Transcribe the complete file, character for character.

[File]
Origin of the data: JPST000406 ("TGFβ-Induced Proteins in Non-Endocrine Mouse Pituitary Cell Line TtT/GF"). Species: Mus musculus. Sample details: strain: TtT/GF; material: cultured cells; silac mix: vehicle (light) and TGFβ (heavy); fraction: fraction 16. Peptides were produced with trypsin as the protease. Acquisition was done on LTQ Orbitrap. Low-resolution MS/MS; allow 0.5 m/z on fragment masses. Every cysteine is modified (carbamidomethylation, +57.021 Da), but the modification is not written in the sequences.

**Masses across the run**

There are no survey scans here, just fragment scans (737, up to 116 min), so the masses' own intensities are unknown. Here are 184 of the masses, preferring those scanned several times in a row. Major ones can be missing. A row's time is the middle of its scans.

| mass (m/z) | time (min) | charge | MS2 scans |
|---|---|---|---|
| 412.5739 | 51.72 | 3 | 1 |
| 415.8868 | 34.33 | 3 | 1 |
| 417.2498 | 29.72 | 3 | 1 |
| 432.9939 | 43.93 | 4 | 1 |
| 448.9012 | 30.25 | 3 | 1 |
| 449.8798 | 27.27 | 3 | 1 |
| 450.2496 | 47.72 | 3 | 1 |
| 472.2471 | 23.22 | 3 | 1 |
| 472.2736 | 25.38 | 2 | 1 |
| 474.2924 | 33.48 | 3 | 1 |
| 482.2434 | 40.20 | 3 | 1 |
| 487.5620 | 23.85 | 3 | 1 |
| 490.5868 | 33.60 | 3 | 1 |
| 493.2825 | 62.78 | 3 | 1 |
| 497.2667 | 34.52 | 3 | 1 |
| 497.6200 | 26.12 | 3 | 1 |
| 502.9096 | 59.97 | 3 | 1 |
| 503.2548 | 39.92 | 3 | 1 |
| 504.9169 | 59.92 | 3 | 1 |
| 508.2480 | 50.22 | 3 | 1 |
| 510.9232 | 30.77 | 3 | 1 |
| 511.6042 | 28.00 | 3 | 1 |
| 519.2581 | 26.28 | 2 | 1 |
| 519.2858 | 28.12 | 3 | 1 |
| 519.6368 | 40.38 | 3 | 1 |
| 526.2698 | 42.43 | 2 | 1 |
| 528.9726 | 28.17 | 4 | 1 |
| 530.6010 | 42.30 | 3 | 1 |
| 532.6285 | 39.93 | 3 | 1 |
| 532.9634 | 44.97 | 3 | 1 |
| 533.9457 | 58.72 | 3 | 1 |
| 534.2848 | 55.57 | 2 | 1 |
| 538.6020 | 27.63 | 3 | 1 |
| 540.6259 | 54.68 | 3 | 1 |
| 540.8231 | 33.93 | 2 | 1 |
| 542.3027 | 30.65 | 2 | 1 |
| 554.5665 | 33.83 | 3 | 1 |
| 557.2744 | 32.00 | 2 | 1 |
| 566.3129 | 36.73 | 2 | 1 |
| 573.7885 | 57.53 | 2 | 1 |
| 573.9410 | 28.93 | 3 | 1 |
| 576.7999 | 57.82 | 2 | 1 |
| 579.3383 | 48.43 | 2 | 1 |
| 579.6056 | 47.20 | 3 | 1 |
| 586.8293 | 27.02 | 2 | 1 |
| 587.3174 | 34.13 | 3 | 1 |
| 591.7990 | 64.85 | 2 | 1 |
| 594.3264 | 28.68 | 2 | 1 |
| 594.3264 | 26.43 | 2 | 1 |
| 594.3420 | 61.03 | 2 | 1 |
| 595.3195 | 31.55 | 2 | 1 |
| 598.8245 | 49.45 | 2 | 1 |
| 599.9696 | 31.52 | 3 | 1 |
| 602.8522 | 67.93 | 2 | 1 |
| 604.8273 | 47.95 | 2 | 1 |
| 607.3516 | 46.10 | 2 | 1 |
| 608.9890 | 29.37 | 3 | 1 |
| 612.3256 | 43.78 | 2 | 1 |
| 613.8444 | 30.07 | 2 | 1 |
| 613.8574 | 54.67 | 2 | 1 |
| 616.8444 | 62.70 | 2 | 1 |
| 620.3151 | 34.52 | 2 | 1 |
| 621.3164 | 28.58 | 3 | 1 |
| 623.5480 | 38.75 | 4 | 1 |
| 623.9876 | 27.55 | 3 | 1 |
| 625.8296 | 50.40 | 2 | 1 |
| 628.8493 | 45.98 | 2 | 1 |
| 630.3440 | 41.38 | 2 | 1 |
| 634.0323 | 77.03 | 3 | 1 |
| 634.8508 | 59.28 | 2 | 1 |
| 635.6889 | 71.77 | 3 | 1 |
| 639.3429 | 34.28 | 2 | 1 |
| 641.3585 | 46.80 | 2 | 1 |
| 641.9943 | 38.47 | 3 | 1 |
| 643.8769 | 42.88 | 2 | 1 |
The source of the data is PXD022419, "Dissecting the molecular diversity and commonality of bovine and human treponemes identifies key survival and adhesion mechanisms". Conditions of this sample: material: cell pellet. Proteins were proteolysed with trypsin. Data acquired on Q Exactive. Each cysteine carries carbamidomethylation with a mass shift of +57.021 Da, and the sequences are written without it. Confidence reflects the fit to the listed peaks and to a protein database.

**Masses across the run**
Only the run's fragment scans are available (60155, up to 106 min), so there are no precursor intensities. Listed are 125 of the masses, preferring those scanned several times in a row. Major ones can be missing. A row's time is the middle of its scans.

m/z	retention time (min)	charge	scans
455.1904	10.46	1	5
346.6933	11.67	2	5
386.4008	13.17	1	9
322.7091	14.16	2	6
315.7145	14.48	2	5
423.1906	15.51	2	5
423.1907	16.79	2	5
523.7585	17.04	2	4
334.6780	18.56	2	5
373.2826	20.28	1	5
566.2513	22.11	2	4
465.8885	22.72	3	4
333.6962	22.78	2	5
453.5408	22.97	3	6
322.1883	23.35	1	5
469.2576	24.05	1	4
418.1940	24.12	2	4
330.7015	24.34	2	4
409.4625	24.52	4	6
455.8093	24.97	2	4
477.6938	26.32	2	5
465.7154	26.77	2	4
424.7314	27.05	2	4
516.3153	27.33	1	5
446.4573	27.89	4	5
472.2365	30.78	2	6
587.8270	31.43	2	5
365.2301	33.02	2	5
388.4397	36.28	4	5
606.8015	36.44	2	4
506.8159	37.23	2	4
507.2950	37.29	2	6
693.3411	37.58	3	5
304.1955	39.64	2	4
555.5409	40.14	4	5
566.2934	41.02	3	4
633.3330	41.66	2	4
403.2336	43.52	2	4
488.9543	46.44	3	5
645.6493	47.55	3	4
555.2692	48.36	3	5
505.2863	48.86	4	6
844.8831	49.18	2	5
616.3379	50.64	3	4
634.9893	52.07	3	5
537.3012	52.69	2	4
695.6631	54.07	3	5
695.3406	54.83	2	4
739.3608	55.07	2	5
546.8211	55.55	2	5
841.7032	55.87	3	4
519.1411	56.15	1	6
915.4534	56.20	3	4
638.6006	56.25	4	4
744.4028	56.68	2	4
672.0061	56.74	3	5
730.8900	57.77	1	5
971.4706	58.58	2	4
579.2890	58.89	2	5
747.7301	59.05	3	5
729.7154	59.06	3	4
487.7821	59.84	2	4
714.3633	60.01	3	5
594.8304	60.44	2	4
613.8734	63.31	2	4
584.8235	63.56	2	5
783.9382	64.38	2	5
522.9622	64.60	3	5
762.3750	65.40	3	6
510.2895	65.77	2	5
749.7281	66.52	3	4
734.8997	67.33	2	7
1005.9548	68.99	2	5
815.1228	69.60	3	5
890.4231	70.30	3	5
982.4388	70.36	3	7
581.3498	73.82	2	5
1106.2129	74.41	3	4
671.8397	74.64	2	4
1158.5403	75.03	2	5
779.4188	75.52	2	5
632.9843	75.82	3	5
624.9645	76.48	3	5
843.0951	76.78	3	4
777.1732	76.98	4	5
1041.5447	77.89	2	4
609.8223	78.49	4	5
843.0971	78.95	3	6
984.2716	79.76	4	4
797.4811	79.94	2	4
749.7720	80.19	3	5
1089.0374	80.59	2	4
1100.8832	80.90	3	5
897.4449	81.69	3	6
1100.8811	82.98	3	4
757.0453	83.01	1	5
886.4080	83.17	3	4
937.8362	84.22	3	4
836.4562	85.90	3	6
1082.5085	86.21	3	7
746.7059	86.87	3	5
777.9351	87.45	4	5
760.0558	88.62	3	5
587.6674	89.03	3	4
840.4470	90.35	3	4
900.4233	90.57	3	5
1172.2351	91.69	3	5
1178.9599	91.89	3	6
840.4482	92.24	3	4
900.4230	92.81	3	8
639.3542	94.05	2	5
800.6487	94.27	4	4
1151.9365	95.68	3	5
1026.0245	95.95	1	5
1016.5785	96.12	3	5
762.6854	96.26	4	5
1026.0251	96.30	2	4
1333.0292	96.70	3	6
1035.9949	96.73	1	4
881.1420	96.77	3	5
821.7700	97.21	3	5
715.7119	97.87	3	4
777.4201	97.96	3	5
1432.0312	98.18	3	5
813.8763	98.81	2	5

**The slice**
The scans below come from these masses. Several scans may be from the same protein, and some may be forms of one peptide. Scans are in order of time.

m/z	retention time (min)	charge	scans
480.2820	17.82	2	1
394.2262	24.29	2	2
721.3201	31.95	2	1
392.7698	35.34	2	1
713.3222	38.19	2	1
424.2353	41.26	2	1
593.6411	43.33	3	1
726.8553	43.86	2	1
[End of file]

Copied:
Origin of the data: JPST000406 ("TGFβ-Induced Proteins in Non-Endocrine Mouse Pituitary Cell Line TtT/GF"). Species: Mus musculus. Sample details: strain: TtT/GF; material: cultured cells; silac mix: vehicle (light) and TGFβ (heavy); fraction: fraction 16. Peptides were produced with trypsin as the protease. Acquisition was done on LTQ Orbitrap. Low-resolution MS/MS; allow 0.5 m/z on fragment masses. Every cysteine is modified (carbamidomethylation, +57.021 Da), but the modification is not written in the sequences.

**Masses across the run**

There are no survey scans here, just fragment scans (737, up to 116 min), so the masses' own intensities are unknown. Here are 184 of the masses, preferring those scanned several times in a row. Major ones can be missing. A row's time is the middle of its scans.

| mass (m/z) | time (min) | charge | MS2 scans |
|---|---|---|---|
| 412.5739 | 51.72 | 3 | 1 |
| 415.8868 | 34.33 | 3 | 1 |
| 417.2498 | 29.72 | 3 | 1 |
| 432.9939 | 43.93 | 4 | 1 |
| 448.9012 | 30.25 | 3 | 1 |
| 449.8798 | 27.27 | 3 | 1 |
| 450.2496 | 47.72 | 3 | 1 |
| 472.2471 | 23.22 | 3 | 1 |
| 472.2736 | 25.38 | 2 | 1 |
| 474.2924 | 33.48 | 3 | 1 |
| 482.2434 | 40.20 | 3 | 1 |
| 487.5620 | 23.85 | 3 | 1 |
| 490.5868 | 33.60 | 3 | 1 |
| 493.2825 | 62.78 | 3 | 1 |
| 497.2667 | 34.52 | 3 | 1 |
| 497.6200 | 26.12 | 3 | 1 |
| 502.9096 | 59.97 | 3 | 1 |
| 503.2548 | 39.92 | 3 | 1 |
| 504.9169 | 59.92 | 3 | 1 |
| 508.2480 | 50.22 | 3 | 1 |
| 510.9232 | 30.77 | 3 | 1 |
| 511.6042 | 28.00 | 3 | 1 |
| 519.2581 | 26.28 | 2 | 1 |
| 519.2858 | 28.12 | 3 | 1 |
| 519.6368 | 40.38 | 3 | 1 |
| 526.2698 | 42.43 | 2 | 1 |
| 528.9726 | 28.17 | 4 | 1 |
| 530.6010 | 42.30 | 3 | 1 |
| 532.6285 | 39.93 | 3 | 1 |
| 532.9634 | 44.97 | 3 | 1 |
| 533.9457 | 58.72 | 3 | 1 |
| 534.2848 | 55.57 | 2 | 1 |
| 538.6020 | 27.63 | 3 | 1 |
| 540.6259 | 54.68 | 3 | 1 |
| 540.8231 | 33.93 | 2 | 1 |
| 542.3027 | 30.65 | 2 | 1 |
| 554.5665 | 33.83 | 3 | 1 |
| 557.2744 | 32.00 | 2 | 1 |
| 566.3129 | 36.73 | 2 | 1 |
| 573.7885 | 57.53 | 2 | 1 |
| 573.9410 | 28.93 | 3 | 1 |
| 576.7999 | 57.82 | 2 | 1 |
| 579.3383 | 48.43 | 2 | 1 |
| 579.6056 | 47.20 | 3 | 1 |
| 586.8293 | 27.02 | 2 | 1 |
| 587.3174 | 34.13 | 3 | 1 |
| 591.7990 | 64.85 | 2 | 1 |
| 594.3264 | 28.68 | 2 | 1 |
| 594.3264 | 26.43 | 2 | 1 |
| 594.3420 | 61.03 | 2 | 1 |
| 595.3195 | 31.55 | 2 | 1 |
| 598.8245 | 49.45 | 2 | 1 |
| 599.9696 | 31.52 | 3 | 1 |
| 602.8522 | 67.93 | 2 | 1 |
| 604.8273 | 47.95 | 2 | 1 |
| 607.3516 | 46.10 | 2 | 1 |
| 608.9890 | 29.37 | 3 | 1 |
| 612.3256 | 43.78 | 2 | 1 |
| 613.8444 | 30.07 | 2 | 1 |
| 613.8574 | 54.67 | 2 | 1 |
| 616.8444 | 62.70 | 2 | 1 |
| 620.3151 | 34.52 | 2 | 1 |
| 621.3164 | 28.58 | 3 | 1 |
| 623.5480 | 38.75 | 4 | 1 |
| 623.9876 | 27.55 | 3 | 1 |
| 625.8296 | 50.40 | 2 | 1 |
| 628.8493 | 45.98 | 2 | 1 |
| 630.3440 | 41.38 | 2 | 1 |
| 634.0323 | 77.03 | 3 | 1 |
| 634.8508 | 59.28 | 2 | 1 |
| 635.6889 | 71.77 | 3 | 1 |
| 639.3429 | 34.28 | 2 | 1 |
| 641.3585 | 46.80 | 2 | 1 |
| 641.9943 | 38.47 | 3 | 1 |
| 643.8769 | 42.88 | 2 | 1 |
The source of the data is PXD022419, "Dissecting the molecular diversity and commonality of bovine and human treponemes identifies key survival and adhesion mechanisms". Conditions of this sample: material: cell pellet. Proteins were proteolysed with trypsin. Data acquired on Q Exactive. Each cysteine carries carbamidomethylation with a mass shift of +57.021 Da, and the sequences are written without it. Confidence reflects the fit to the listed peaks and to a protein database.

**Masses across the run**
Only the run's fragment scans are available (60155, up to 106 min), so there are no precursor intensities. Listed are 125 of the masses, preferring those scanned several times in a row. Major ones can be missing. A row's time is the middle of its scans.

m/z	retention time (min)	charge	scans
455.1904	10.46	1	5
346.6933	11.67	2	5
386.4008	13.17	1	9
322.7091	14.16	2	6
315.7145	14.48	2	5
423.1906	15.51	2	5
423.1907	16.79	2	5
523.7585	17.04	2	4
334.6780	18.56	2	5
373.2826	20.28	1	5
566.2513	22.11	2	4
465.8885	22.72	3	4
333.6962	22.78	2	5
453.5408	22.97	3	6
322.1883	23.35	1	5
469.2576	24.05	1	4
418.1940	24.12	2	4
330.7015	24.34	2	4
409.4625	24.52	4	6
455.8093	24.97	2	4
477.6938	26.32	2	5
465.7154	26.77	2	4
424.7314	27.05	2	4
516.3153	27.33	1	5
446.4573	27.89	4	5
472.2365	30.78	2	6
587.8270	31.43	2	5
365.2301	33.02	2	5
388.4397	36.28	4	5
606.8015	36.44	2	4
506.8159	37.23	2	4
507.2950	37.29	2	6
693.3411	37.58	3	5
304.1955	39.64	2	4
555.5409	40.14	4	5
566.2934	41.02	3	4
633.3330	41.66	2	4
403.2336	43.52	2	4
488.9543	46.44	3	5
645.6493	47.55	3	4
555.2692	48.36	3	5
505.2863	48.86	4	6
844.8831	49.18	2	5
616.3379	50.64	3	4
634.9893	52.07	3	5
537.3012	52.69	2	4
695.6631	54.07	3	5
695.3406	54.83	2	4
739.3608	55.07	2	5
546.8211	55.55	2	5
841.7032	55.87	3	4
519.1411	56.15	1	6
915.4534	56.20	3	4
638.6006	56.25	4	4
744.4028	56.68	2	4
672.0061	56.74	3	5
730.8900	57.77	1	5
971.4706	58.58	2	4
579.2890	58.89	2	5
747.7301	59.05	3	5
729.7154	59.06	3	4
487.7821	59.84	2	4
714.3633	60.01	3	5
594.8304	60.44	2	4
613.8734	63.31	2	4
584.8235	63.56	2	5
783.9382	64.38	2	5
522.9622	64.60	3	5
762.3750	65.40	3	6
510.2895	65.77	2	5
749.7281	66.52	3	4
734.8997	67.33	2	7
1005.9548	68.99	2	5
815.1228	69.60	3	5
890.4231	70.30	3	5
982.4388	70.36	3	7
581.3498	73.82	2	5
1106.2129	74.41	3	4
671.8397	74.64	2	4
1158.5403	75.03	2	5
779.4188	75.52	2	5
632.9843	75.82	3	5
624.9645	76.48	3	5
843.0951	76.78	3	4
777.1732	76.98	4	5
1041.5447	77.89	2	4
609.8223	78.49	4	5
843.0971	78.95	3	6
984.2716	79.76	4	4
797.4811	79.94	2	4
749.7720	80.19	3	5
1089.0374	80.59	2	4
1100.8832	80.90	3	5
897.4449	81.69	3	6
1100.8811	82.98	3	4
757.0453	83.01	1	5
886.4080	83.17	3	4
937.8362	84.22	3	4
836.4562	85.90	3	6
1082.5085	86.21	3	7
746.7059	86.87	3	5
777.9351	87.45	4	5
760.0558	88.62	3	5
587.6674	89.03	3	4
840.4470	90.35	3	4
900.4233	90.57	3	5
1172.2351	91.69	3	5
1178.9599	91.89	3	6
840.4482	92.24	3	4
900.4230	92.81	3	8
639.3542	94.05	2	5
800.6487	94.27	4	4
1151.9365	95.68	3	5
1026.0245	95.95	1	5
1016.5785	96.12	3	5
762.6854	96.26	4	5
1026.0251	96.30	2	4
1333.0292	96.70	3	6
1035.9949	96.73	1	4
881.1420	96.77	3	5
821.7700	97.21	3	5
715.7119	97.87	3	4
777.4201	97.96	3	5
1432.0312	98.18	3	5
813.8763	98.81	2	5

**The slice**
The scans below come from these masses. Several scans may be from the same protein, and some may be forms of one peptide. Scans are in order of time.

m/z	retention time (min)	charge	scans
480.2820	17.82	2	1
394.2262	24.29	2	2
721.3201	31.95	2	1
392.7698	35.34	2	1
713.3222	38.19	2	1
424.2353	41.26	2	1
593.6411	43.33	3	1
726.8553	43.86	2	1